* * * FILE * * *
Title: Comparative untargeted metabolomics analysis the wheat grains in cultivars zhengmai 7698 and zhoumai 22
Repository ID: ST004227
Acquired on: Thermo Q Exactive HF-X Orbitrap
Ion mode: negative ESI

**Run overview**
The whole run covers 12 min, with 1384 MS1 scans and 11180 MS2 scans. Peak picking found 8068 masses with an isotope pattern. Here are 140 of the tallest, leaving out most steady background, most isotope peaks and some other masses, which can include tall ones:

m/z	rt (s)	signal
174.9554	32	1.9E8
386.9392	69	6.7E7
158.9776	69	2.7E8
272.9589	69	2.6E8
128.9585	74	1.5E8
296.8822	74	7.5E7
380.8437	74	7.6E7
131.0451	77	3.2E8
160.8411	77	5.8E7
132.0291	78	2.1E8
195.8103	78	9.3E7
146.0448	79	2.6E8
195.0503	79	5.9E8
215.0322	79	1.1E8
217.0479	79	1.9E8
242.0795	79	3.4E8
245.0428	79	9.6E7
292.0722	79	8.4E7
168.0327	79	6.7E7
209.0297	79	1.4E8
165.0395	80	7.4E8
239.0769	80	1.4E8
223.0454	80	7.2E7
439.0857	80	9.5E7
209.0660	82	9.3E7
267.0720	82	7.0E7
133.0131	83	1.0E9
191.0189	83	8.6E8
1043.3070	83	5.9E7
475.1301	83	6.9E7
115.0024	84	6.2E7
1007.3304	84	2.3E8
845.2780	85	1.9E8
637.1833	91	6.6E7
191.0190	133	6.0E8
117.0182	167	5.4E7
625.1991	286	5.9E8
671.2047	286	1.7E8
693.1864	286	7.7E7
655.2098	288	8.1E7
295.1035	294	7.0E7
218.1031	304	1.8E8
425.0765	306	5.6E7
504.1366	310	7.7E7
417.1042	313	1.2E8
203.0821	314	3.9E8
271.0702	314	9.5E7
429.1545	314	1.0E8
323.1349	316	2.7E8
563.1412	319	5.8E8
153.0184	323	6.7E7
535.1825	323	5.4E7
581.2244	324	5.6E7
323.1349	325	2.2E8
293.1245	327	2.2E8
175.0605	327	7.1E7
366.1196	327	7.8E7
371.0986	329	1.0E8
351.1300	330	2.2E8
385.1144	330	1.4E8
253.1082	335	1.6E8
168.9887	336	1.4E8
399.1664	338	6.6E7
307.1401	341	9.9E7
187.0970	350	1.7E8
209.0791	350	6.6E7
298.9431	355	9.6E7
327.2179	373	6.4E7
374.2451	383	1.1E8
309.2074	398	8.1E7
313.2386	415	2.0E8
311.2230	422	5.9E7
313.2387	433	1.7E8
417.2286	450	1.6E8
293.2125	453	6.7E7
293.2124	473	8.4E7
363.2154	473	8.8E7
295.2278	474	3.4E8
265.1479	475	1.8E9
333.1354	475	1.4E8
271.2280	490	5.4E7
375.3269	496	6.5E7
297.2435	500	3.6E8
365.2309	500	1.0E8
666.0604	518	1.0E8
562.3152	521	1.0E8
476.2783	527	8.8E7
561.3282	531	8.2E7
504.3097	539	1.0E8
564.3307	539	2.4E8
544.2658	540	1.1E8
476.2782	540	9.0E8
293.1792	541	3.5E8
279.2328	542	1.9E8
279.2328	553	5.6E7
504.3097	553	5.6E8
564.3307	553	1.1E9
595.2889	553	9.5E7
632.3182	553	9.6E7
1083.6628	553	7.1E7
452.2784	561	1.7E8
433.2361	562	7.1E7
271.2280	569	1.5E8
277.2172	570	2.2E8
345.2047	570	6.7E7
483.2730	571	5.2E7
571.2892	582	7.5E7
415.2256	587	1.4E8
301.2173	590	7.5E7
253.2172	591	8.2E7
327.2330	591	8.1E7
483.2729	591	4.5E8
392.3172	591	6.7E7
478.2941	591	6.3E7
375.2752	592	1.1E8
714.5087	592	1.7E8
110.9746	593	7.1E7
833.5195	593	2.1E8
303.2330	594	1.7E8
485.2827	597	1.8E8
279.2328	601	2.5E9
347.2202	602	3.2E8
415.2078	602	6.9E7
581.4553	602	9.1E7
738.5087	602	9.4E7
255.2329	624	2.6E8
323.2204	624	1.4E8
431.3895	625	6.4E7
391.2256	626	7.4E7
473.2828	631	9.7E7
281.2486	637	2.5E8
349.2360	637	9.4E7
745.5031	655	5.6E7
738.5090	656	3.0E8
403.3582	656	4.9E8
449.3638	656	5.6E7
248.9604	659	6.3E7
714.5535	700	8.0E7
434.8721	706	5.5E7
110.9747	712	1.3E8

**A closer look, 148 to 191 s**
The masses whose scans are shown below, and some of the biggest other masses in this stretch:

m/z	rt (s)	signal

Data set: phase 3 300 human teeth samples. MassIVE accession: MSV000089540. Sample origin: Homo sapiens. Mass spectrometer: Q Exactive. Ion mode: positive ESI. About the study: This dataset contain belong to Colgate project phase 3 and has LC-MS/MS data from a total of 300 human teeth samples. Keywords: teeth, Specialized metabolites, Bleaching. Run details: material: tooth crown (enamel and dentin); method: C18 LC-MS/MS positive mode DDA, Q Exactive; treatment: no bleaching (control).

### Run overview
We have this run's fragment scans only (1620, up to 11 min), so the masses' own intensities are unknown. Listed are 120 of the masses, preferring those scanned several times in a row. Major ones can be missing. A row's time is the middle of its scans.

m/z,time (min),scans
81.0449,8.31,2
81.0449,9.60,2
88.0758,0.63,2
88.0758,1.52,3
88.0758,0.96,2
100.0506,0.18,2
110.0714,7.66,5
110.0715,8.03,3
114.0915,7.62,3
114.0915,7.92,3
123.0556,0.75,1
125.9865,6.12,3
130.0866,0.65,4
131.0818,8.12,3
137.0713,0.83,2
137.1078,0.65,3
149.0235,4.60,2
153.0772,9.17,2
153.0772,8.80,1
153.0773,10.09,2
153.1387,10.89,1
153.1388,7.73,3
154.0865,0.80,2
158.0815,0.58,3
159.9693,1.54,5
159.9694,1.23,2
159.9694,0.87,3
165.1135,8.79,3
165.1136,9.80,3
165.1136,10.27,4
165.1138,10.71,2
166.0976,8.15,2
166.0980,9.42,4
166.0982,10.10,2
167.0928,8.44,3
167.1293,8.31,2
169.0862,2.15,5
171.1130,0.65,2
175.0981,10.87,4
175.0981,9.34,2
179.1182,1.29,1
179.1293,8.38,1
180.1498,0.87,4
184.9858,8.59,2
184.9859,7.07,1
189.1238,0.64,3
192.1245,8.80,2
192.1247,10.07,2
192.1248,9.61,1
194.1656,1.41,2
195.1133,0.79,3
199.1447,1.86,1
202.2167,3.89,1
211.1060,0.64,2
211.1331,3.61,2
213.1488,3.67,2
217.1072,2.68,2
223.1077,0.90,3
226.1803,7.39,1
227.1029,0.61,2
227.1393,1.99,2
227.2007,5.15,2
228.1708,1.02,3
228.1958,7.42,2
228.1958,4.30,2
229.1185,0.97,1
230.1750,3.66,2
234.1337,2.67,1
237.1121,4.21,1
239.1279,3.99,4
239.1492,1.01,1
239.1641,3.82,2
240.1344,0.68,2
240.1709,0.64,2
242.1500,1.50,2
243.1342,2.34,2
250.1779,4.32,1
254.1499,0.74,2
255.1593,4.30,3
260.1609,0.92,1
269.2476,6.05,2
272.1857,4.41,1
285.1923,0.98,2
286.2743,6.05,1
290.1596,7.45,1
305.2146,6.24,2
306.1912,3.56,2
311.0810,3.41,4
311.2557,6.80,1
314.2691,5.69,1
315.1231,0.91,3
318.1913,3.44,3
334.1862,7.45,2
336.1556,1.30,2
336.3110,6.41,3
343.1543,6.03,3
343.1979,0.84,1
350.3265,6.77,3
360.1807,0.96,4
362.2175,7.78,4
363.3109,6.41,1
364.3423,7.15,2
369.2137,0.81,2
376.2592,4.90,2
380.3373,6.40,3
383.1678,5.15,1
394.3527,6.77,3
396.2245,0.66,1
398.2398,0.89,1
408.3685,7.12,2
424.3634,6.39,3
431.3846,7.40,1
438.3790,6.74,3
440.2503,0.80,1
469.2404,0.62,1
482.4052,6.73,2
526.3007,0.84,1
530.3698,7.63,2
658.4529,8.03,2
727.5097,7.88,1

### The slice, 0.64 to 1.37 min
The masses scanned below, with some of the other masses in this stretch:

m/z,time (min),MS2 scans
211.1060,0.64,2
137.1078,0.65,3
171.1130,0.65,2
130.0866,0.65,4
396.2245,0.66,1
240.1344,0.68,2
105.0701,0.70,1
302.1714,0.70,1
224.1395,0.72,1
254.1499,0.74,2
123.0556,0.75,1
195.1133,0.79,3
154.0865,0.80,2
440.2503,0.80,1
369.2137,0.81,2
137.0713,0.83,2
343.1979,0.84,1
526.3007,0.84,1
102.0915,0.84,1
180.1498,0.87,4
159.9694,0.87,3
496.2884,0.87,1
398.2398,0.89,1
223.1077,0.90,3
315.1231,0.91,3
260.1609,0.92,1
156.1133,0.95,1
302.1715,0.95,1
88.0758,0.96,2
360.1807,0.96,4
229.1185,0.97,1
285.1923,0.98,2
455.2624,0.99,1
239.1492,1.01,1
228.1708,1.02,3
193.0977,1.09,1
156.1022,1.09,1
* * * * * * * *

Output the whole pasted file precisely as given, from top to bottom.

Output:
Title: Comparative untargeted metabolomics analysis the wheat grains in cultivars zhengmai 7698 and zhoumai 22
Repository ID: ST004227
Acquired on: Thermo Q Exactive HF-X Orbitrap
Ion mode: negative ESI

**Run overview**
The whole run covers 12 min, with 1384 MS1 scans and 11180 MS2 scans. Peak picking found 8068 masses with an isotope pattern. Here are 140 of the tallest, leaving out most steady background, most isotope peaks and some other masses, which can include tall ones:

m/z	rt (s)	signal
174.9554	32	1.9E8
386.9392	69	6.7E7
158.9776	69	2.7E8
272.9589	69	2.6E8
128.9585	74	1.5E8
296.8822	74	7.5E7
380.8437	74	7.6E7
131.0451	77	3.2E8
160.8411	77	5.8E7
132.0291	78	2.1E8
195.8103	78	9.3E7
146.0448	79	2.6E8
195.0503	79	5.9E8
215.0322	79	1.1E8
217.0479	79	1.9E8
242.0795	79	3.4E8
245.0428	79	9.6E7
292.0722	79	8.4E7
168.0327	79	6.7E7
209.0297	79	1.4E8
165.0395	80	7.4E8
239.0769	80	1.4E8
223.0454	80	7.2E7
439.0857	80	9.5E7
209.0660	82	9.3E7
267.0720	82	7.0E7
133.0131	83	1.0E9
191.0189	83	8.6E8
1043.3070	83	5.9E7
475.1301	83	6.9E7
115.0024	84	6.2E7
1007.3304	84	2.3E8
845.2780	85	1.9E8
637.1833	91	6.6E7
191.0190	133	6.0E8
117.0182	167	5.4E7
625.1991	286	5.9E8
671.2047	286	1.7E8
693.1864	286	7.7E7
655.2098	288	8.1E7
295.1035	294	7.0E7
218.1031	304	1.8E8
425.0765	306	5.6E7
504.1366	310	7.7E7
417.1042	313	1.2E8
203.0821	314	3.9E8
271.0702	314	9.5E7
429.1545	314	1.0E8
323.1349	316	2.7E8
563.1412	319	5.8E8
153.0184	323	6.7E7
535.1825	323	5.4E7
581.2244	324	5.6E7
323.1349	325	2.2E8
293.1245	327	2.2E8
175.0605	327	7.1E7
366.1196	327	7.8E7
371.0986	329	1.0E8
351.1300	330	2.2E8
385.1144	330	1.4E8
253.1082	335	1.6E8
168.9887	336	1.4E8
399.1664	338	6.6E7
307.1401	341	9.9E7
187.0970	350	1.7E8
209.0791	350	6.6E7
298.9431	355	9.6E7
327.2179	373	6.4E7
374.2451	383	1.1E8
309.2074	398	8.1E7
313.2386	415	2.0E8
311.2230	422	5.9E7
313.2387	433	1.7E8
417.2286	450	1.6E8
293.2125	453	6.7E7
293.2124	473	8.4E7
363.2154	473	8.8E7
295.2278	474	3.4E8
265.1479	475	1.8E9
333.1354	475	1.4E8
271.2280	490	5.4E7
375.3269	496	6.5E7
297.2435	500	3.6E8
365.2309	500	1.0E8
666.0604	518	1.0E8
562.3152	521	1.0E8
476.2783	527	8.8E7
561.3282	531	8.2E7
504.3097	539	1.0E8
564.3307	539	2.4E8
544.2658	540	1.1E8
476.2782	540	9.0E8
293.1792	541	3.5E8
279.2328	542	1.9E8
279.2328	553	5.6E7
504.3097	553	5.6E8
564.3307	553	1.1E9
595.2889	553	9.5E7
632.3182	553	9.6E7
1083.6628	553	7.1E7
452.2784	561	1.7E8
433.2361	562	7.1E7
271.2280	569	1.5E8
277.2172	570	2.2E8
345.2047	570	6.7E7
483.2730	571	5.2E7
571.2892	582	7.5E7
415.2256	587	1.4E8
301.2173	590	7.5E7
253.2172	591	8.2E7
327.2330	591	8.1E7
483.2729	591	4.5E8
392.3172	591	6.7E7
478.2941	591	6.3E7
375.2752	592	1.1E8
714.5087	592	1.7E8
110.9746	593	7.1E7
833.5195	593	2.1E8
303.2330	594	1.7E8
485.2827	597	1.8E8
279.2328	601	2.5E9
347.2202	602	3.2E8
415.2078	602	6.9E7
581.4553	602	9.1E7
738.5087	602	9.4E7
255.2329	624	2.6E8
323.2204	624	1.4E8
431.3895	625	6.4E7
391.2256	626	7.4E7
473.2828	631	9.7E7
281.2486	637	2.5E8
349.2360	637	9.4E7
745.5031	655	5.6E7
738.5090	656	3.0E8
403.3582	656	4.9E8
449.3638	656	5.6E7
248.9604	659	6.3E7
714.5535	700	8.0E7
434.8721	706	5.5E7
110.9747	712	1.3E8

**A closer look, 148 to 191 s**
The masses whose scans are shown below, and some of the biggest other masses in this stretch:

m/z	rt (s)	signal

Data set: phase 3 300 human teeth samples. MassIVE accession: MSV000089540. Sample origin: Homo sapiens. Mass spectrometer: Q Exactive. Ion mode: positive ESI. About the study: This dataset contain belong to Colgate project phase 3 and has LC-MS/MS data from a total of 300 human teeth samples. Keywords: teeth, Specialized metabolites, Bleaching. Run details: material: tooth crown (enamel and dentin); method: C18 LC-MS/MS positive mode DDA, Q Exactive; treatment: no bleaching (control).

### Run overview
We have this run's fragment scans only (1620, up to 11 min), so the masses' own intensities are unknown. Listed are 120 of the masses, preferring those scanned several times in a row. Major ones can be missing. A row's time is the middle of its scans.

m/z,time (min),scans
81.0449,8.31,2
81.0449,9.60,2
88.0758,0.63,2
88.0758,1.52,3
88.0758,0.96,2
100.0506,0.18,2
110.0714,7.66,5
110.0715,8.03,3
114.0915,7.62,3
114.0915,7.92,3
123.0556,0.75,1
125.9865,6.12,3
130.0866,0.65,4
131.0818,8.12,3
137.0713,0.83,2
137.1078,0.65,3
149.0235,4.60,2
153.0772,9.17,2
153.0772,8.80,1
153.0773,10.09,2
153.1387,10.89,1
153.1388,7.73,3
154.0865,0.80,2
158.0815,0.58,3
159.9693,1.54,5
159.9694,1.23,2
159.9694,0.87,3
165.1135,8.79,3
165.1136,9.80,3
165.1136,10.27,4
165.1138,10.71,2
166.0976,8.15,2
166.0980,9.42,4
166.0982,10.10,2
167.0928,8.44,3
167.1293,8.31,2
169.0862,2.15,5
171.1130,0.65,2
175.0981,10.87,4
175.0981,9.34,2
179.1182,1.29,1
179.1293,8.38,1
180.1498,0.87,4
184.9858,8.59,2
184.9859,7.07,1
189.1238,0.64,3
192.1245,8.80,2
192.1247,10.07,2
192.1248,9.61,1
194.1656,1.41,2
195.1133,0.79,3
199.1447,1.86,1
202.2167,3.89,1
211.1060,0.64,2
211.1331,3.61,2
213.1488,3.67,2
217.1072,2.68,2
223.1077,0.90,3
226.1803,7.39,1
227.1029,0.61,2
227.1393,1.99,2
227.2007,5.15,2
228.1708,1.02,3
228.1958,7.42,2
228.1958,4.30,2
229.1185,0.97,1
230.1750,3.66,2
234.1337,2.67,1
237.1121,4.21,1
239.1279,3.99,4
239.1492,1.01,1
239.1641,3.82,2
240.1344,0.68,2
240.1709,0.64,2
242.1500,1.50,2
243.1342,2.34,2
250.1779,4.32,1
254.1499,0.74,2
255.1593,4.30,3
260.1609,0.92,1
269.2476,6.05,2
272.1857,4.41,1
285.1923,0.98,2
286.2743,6.05,1
290.1596,7.45,1
305.2146,6.24,2
306.1912,3.56,2
311.0810,3.41,4
311.2557,6.80,1
314.2691,5.69,1
315.1231,0.91,3
318.1913,3.44,3
334.1862,7.45,2
336.1556,1.30,2
336.3110,6.41,3
343.1543,6.03,3
343.1979,0.84,1
350.3265,6.77,3
360.1807,0.96,4
362.2175,7.78,4
363.3109,6.41,1
364.3423,7.15,2
369.2137,0.81,2
376.2592,4.90,2
380.3373,6.40,3
383.1678,5.15,1
394.3527,6.77,3
396.2245,0.66,1
398.2398,0.89,1
408.3685,7.12,2
424.3634,6.39,3
431.3846,7.40,1
438.3790,6.74,3
440.2503,0.80,1
469.2404,0.62,1
482.4052,6.73,2
526.3007,0.84,1
530.3698,7.63,2
658.4529,8.03,2
727.5097,7.88,1

### The slice, 0.64 to 1.37 min
The masses scanned below, with some of the other masses in this stretch:

m/z,time (min),MS2 scans
211.1060,0.64,2
137.1078,0.65,3
171.1130,0.65,2
130.0866,0.65,4
396.2245,0.66,1
240.1344,0.68,2
105.0701,0.70,1
302.1714,0.70,1
224.1395,0.72,1
254.1499,0.74,2
123.0556,0.75,1
195.1133,0.79,3
154.0865,0.80,2
440.2503,0.80,1
369.2137,0.81,2
137.0713,0.83,2
343.1979,0.84,1
526.3007,0.84,1
102.0915,0.84,1
180.1498,0.87,4
159.9694,0.87,3
496.2884,0.87,1
398.2398,0.89,1
223.1077,0.90,3
315.1231,0.91,3
260.1609,0.92,1
156.1133,0.95,1
302.1715,0.95,1
88.0758,0.96,2
360.1807,0.96,4
229.1185,0.97,1
285.1923,0.98,2
455.2624,0.99,1
239.1492,1.01,1
228.1708,1.02,3
193.0977,1.09,1
156.1022,1.09,1